The Center for Teaching and Learning is highlighting innovative work done by faculty at Washington University in St. Louis during the Spring 2020 semester at the height of the coronavirus pandemic as part of a new web series. Our latest Q&A features Howard Granok, PhD, Adjunct Instructor in Biology in University College.
How did you change your teaching to respond to the pandemic?
I basically turned it into a flipped classroom; lectures were recorded and posted on Canvas and our live class time was all dedicated to an annotation project that we had just started before spring break. I increased the length of the project from four weeks to six weeks, as well. Of course, the two remaining exams were open note, open book, so I also changed the nature of the exam questions to stress more critical thinking and application skills. I typically have these kinds of questions, but in this case they made up almost the entire exam.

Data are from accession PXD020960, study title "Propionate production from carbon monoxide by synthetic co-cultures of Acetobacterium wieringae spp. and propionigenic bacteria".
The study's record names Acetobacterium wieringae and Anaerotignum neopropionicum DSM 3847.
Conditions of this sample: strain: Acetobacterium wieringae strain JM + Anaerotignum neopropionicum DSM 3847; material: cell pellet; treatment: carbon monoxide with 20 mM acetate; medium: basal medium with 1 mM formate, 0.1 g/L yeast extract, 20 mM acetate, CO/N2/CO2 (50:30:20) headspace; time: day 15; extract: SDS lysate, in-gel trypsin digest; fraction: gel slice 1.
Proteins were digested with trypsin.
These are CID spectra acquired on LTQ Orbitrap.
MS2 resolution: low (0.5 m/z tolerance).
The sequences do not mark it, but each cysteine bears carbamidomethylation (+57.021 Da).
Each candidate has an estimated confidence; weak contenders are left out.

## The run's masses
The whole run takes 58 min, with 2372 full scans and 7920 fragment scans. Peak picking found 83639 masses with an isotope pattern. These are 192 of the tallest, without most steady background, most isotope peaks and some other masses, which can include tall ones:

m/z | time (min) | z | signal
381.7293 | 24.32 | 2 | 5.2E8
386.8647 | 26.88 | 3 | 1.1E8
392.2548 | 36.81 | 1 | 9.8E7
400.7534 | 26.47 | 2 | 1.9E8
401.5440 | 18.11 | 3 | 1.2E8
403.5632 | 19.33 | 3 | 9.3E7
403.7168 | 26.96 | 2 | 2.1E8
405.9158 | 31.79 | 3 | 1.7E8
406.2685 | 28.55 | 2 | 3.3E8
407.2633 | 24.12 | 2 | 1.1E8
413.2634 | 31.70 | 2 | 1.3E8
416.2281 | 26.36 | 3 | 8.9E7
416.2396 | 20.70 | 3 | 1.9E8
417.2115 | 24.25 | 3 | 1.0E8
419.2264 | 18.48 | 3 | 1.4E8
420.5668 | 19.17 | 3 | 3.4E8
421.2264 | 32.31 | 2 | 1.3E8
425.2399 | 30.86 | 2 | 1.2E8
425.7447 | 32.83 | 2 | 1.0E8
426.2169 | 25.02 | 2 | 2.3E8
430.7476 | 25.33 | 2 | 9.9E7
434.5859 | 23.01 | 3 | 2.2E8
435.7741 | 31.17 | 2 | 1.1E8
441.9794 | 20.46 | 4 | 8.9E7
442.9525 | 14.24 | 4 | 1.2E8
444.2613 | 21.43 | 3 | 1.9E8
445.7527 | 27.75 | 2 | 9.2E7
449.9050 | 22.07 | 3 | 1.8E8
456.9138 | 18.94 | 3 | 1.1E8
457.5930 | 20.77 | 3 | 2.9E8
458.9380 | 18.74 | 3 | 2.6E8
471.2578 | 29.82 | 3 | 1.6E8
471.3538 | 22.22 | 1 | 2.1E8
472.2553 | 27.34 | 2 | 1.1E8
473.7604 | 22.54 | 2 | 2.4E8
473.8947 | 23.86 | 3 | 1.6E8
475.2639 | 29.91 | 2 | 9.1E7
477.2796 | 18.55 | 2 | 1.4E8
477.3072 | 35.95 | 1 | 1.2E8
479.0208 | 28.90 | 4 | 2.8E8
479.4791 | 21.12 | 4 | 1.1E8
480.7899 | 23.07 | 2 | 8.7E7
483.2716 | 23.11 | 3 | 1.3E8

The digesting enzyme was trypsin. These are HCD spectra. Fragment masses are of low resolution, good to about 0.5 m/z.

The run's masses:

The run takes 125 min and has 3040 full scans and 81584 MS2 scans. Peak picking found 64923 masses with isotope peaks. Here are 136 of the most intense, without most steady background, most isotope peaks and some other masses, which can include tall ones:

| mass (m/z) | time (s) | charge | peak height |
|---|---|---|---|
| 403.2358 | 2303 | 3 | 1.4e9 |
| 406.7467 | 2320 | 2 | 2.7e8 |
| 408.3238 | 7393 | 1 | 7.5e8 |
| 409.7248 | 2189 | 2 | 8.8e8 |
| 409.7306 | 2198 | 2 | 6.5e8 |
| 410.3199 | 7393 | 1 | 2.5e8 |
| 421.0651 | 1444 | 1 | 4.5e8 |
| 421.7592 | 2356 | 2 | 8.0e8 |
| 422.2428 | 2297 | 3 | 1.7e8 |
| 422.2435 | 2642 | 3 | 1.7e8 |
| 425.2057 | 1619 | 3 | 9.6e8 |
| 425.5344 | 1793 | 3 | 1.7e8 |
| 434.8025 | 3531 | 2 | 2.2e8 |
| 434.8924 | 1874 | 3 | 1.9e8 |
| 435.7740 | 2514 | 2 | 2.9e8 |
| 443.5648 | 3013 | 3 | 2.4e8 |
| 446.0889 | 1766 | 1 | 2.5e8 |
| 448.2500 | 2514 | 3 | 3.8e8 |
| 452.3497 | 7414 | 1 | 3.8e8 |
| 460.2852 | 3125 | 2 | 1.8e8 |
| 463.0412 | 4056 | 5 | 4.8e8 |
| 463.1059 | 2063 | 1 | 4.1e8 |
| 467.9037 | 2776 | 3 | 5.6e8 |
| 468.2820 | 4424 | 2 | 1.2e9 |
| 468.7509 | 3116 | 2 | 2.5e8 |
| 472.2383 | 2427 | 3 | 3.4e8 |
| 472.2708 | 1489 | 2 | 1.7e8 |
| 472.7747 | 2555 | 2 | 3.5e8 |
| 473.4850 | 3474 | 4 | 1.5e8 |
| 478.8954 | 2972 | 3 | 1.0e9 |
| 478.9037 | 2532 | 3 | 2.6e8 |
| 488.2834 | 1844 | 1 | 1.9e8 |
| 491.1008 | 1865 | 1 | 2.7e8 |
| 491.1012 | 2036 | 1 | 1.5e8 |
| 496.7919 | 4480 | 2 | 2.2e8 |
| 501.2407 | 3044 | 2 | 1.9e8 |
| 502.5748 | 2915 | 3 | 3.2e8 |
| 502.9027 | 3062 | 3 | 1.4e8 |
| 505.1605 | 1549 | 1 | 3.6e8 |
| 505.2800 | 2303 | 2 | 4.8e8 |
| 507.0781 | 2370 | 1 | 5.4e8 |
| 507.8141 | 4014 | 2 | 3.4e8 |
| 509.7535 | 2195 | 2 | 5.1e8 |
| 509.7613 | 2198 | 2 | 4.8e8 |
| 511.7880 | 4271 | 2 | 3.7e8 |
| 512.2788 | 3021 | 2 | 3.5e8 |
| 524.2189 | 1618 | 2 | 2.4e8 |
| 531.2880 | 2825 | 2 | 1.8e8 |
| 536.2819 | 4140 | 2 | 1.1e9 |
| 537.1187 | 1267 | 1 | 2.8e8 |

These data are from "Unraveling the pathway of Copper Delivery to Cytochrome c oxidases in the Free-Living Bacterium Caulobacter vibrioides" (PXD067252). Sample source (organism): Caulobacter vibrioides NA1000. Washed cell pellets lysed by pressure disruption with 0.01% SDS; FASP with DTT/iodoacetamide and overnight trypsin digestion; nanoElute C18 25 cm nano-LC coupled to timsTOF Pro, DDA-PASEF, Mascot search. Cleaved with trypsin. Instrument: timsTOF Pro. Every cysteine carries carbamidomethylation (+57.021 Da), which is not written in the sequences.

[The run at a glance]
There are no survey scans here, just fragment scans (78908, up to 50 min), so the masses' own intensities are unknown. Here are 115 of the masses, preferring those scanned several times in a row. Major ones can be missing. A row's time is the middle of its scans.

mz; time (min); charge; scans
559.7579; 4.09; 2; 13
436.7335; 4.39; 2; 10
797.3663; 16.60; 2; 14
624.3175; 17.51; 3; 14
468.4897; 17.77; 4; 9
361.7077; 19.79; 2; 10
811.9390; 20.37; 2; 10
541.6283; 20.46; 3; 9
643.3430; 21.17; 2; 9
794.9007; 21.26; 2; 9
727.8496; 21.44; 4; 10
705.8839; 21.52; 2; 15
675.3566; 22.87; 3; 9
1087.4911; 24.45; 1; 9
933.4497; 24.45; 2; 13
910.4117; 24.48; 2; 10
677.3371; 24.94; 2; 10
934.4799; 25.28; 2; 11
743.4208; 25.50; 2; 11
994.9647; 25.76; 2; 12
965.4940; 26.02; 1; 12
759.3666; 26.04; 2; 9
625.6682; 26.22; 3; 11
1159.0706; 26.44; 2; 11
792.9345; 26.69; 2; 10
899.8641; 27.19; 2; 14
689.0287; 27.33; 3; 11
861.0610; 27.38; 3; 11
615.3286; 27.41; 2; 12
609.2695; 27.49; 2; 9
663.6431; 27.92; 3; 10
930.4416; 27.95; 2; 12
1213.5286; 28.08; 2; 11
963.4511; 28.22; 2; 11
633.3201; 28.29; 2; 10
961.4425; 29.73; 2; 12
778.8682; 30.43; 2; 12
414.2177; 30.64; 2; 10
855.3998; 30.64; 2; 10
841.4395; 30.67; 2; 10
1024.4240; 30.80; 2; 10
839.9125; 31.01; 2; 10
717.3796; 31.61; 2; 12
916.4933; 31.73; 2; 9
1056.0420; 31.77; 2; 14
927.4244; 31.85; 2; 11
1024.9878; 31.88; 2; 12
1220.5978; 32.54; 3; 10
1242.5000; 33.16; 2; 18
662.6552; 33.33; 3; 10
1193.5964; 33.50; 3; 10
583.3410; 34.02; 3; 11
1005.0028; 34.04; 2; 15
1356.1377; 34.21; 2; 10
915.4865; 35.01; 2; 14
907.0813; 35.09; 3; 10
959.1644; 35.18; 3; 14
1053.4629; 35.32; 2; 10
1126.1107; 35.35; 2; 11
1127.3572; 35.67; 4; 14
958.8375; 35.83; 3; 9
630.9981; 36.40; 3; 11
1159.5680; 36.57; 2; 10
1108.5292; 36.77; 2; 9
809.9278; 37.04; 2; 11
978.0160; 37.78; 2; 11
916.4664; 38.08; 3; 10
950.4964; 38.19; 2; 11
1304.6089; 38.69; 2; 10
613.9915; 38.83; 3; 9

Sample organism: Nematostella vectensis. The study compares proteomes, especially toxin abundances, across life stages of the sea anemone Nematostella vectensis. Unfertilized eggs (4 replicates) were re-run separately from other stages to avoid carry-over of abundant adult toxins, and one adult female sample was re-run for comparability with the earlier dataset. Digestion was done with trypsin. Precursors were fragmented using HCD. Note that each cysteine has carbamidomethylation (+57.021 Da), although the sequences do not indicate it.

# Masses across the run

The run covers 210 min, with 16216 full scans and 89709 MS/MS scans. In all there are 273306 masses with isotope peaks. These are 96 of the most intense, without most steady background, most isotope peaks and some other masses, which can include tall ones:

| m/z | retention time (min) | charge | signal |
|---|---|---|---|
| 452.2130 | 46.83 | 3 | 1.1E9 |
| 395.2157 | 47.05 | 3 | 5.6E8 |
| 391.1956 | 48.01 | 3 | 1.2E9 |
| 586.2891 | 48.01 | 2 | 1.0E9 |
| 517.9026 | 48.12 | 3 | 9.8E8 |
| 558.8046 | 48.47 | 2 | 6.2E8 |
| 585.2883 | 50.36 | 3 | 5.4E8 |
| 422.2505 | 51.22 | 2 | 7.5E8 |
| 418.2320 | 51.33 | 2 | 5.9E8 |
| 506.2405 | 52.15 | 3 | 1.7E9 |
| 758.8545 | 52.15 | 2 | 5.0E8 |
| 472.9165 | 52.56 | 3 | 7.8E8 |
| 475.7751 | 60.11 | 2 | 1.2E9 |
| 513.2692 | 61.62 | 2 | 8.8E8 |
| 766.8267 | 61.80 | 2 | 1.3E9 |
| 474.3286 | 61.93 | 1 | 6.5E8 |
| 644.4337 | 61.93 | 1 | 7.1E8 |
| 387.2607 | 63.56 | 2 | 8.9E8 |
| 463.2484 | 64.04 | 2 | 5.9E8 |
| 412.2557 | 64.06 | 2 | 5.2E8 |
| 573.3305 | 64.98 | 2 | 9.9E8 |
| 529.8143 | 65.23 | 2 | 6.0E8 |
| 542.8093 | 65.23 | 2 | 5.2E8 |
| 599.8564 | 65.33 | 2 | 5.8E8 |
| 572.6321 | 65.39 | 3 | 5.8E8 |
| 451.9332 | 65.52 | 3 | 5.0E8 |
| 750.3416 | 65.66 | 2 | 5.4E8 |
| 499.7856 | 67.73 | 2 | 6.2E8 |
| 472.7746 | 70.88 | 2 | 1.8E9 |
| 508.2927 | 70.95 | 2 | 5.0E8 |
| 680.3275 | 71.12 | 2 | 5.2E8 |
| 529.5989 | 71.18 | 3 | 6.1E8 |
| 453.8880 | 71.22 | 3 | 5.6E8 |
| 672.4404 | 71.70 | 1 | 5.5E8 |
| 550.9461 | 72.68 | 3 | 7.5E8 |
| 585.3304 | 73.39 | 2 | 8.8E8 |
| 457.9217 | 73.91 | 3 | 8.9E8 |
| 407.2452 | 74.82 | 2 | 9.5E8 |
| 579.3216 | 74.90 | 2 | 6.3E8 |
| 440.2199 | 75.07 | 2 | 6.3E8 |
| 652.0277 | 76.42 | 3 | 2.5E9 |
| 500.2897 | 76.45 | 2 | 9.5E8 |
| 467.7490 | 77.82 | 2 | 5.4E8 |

What was the result of the changes, if any?
The live sessions worked as I’d intended, although the project proceeded a bit more slowly for the students. I had two TAs who are WashU undergraduates who were a great help during that time.
How did students respond to your teaching?
For the most part, very well. The quality of the projects were just as high as teaching in person. 19 out of 20 students stuck with the course and I think learned a lot.
What are you the most proud of?
Being able to keep the level of the class challenging but manageable.
What advice would you have for colleagues who need to adjust their teaching due to the pandemic/other unforeseen circumstances?
I think using the virtual class time for what is most critical and for what most demands your personal attention is important. I also provided a lot of different ways for students to interact with me. Not every student could make the live sessions, so this was important to keep them engaged. I also checked in with students who were ‘off the grid’ to see how they were doing and if they needed some extra help.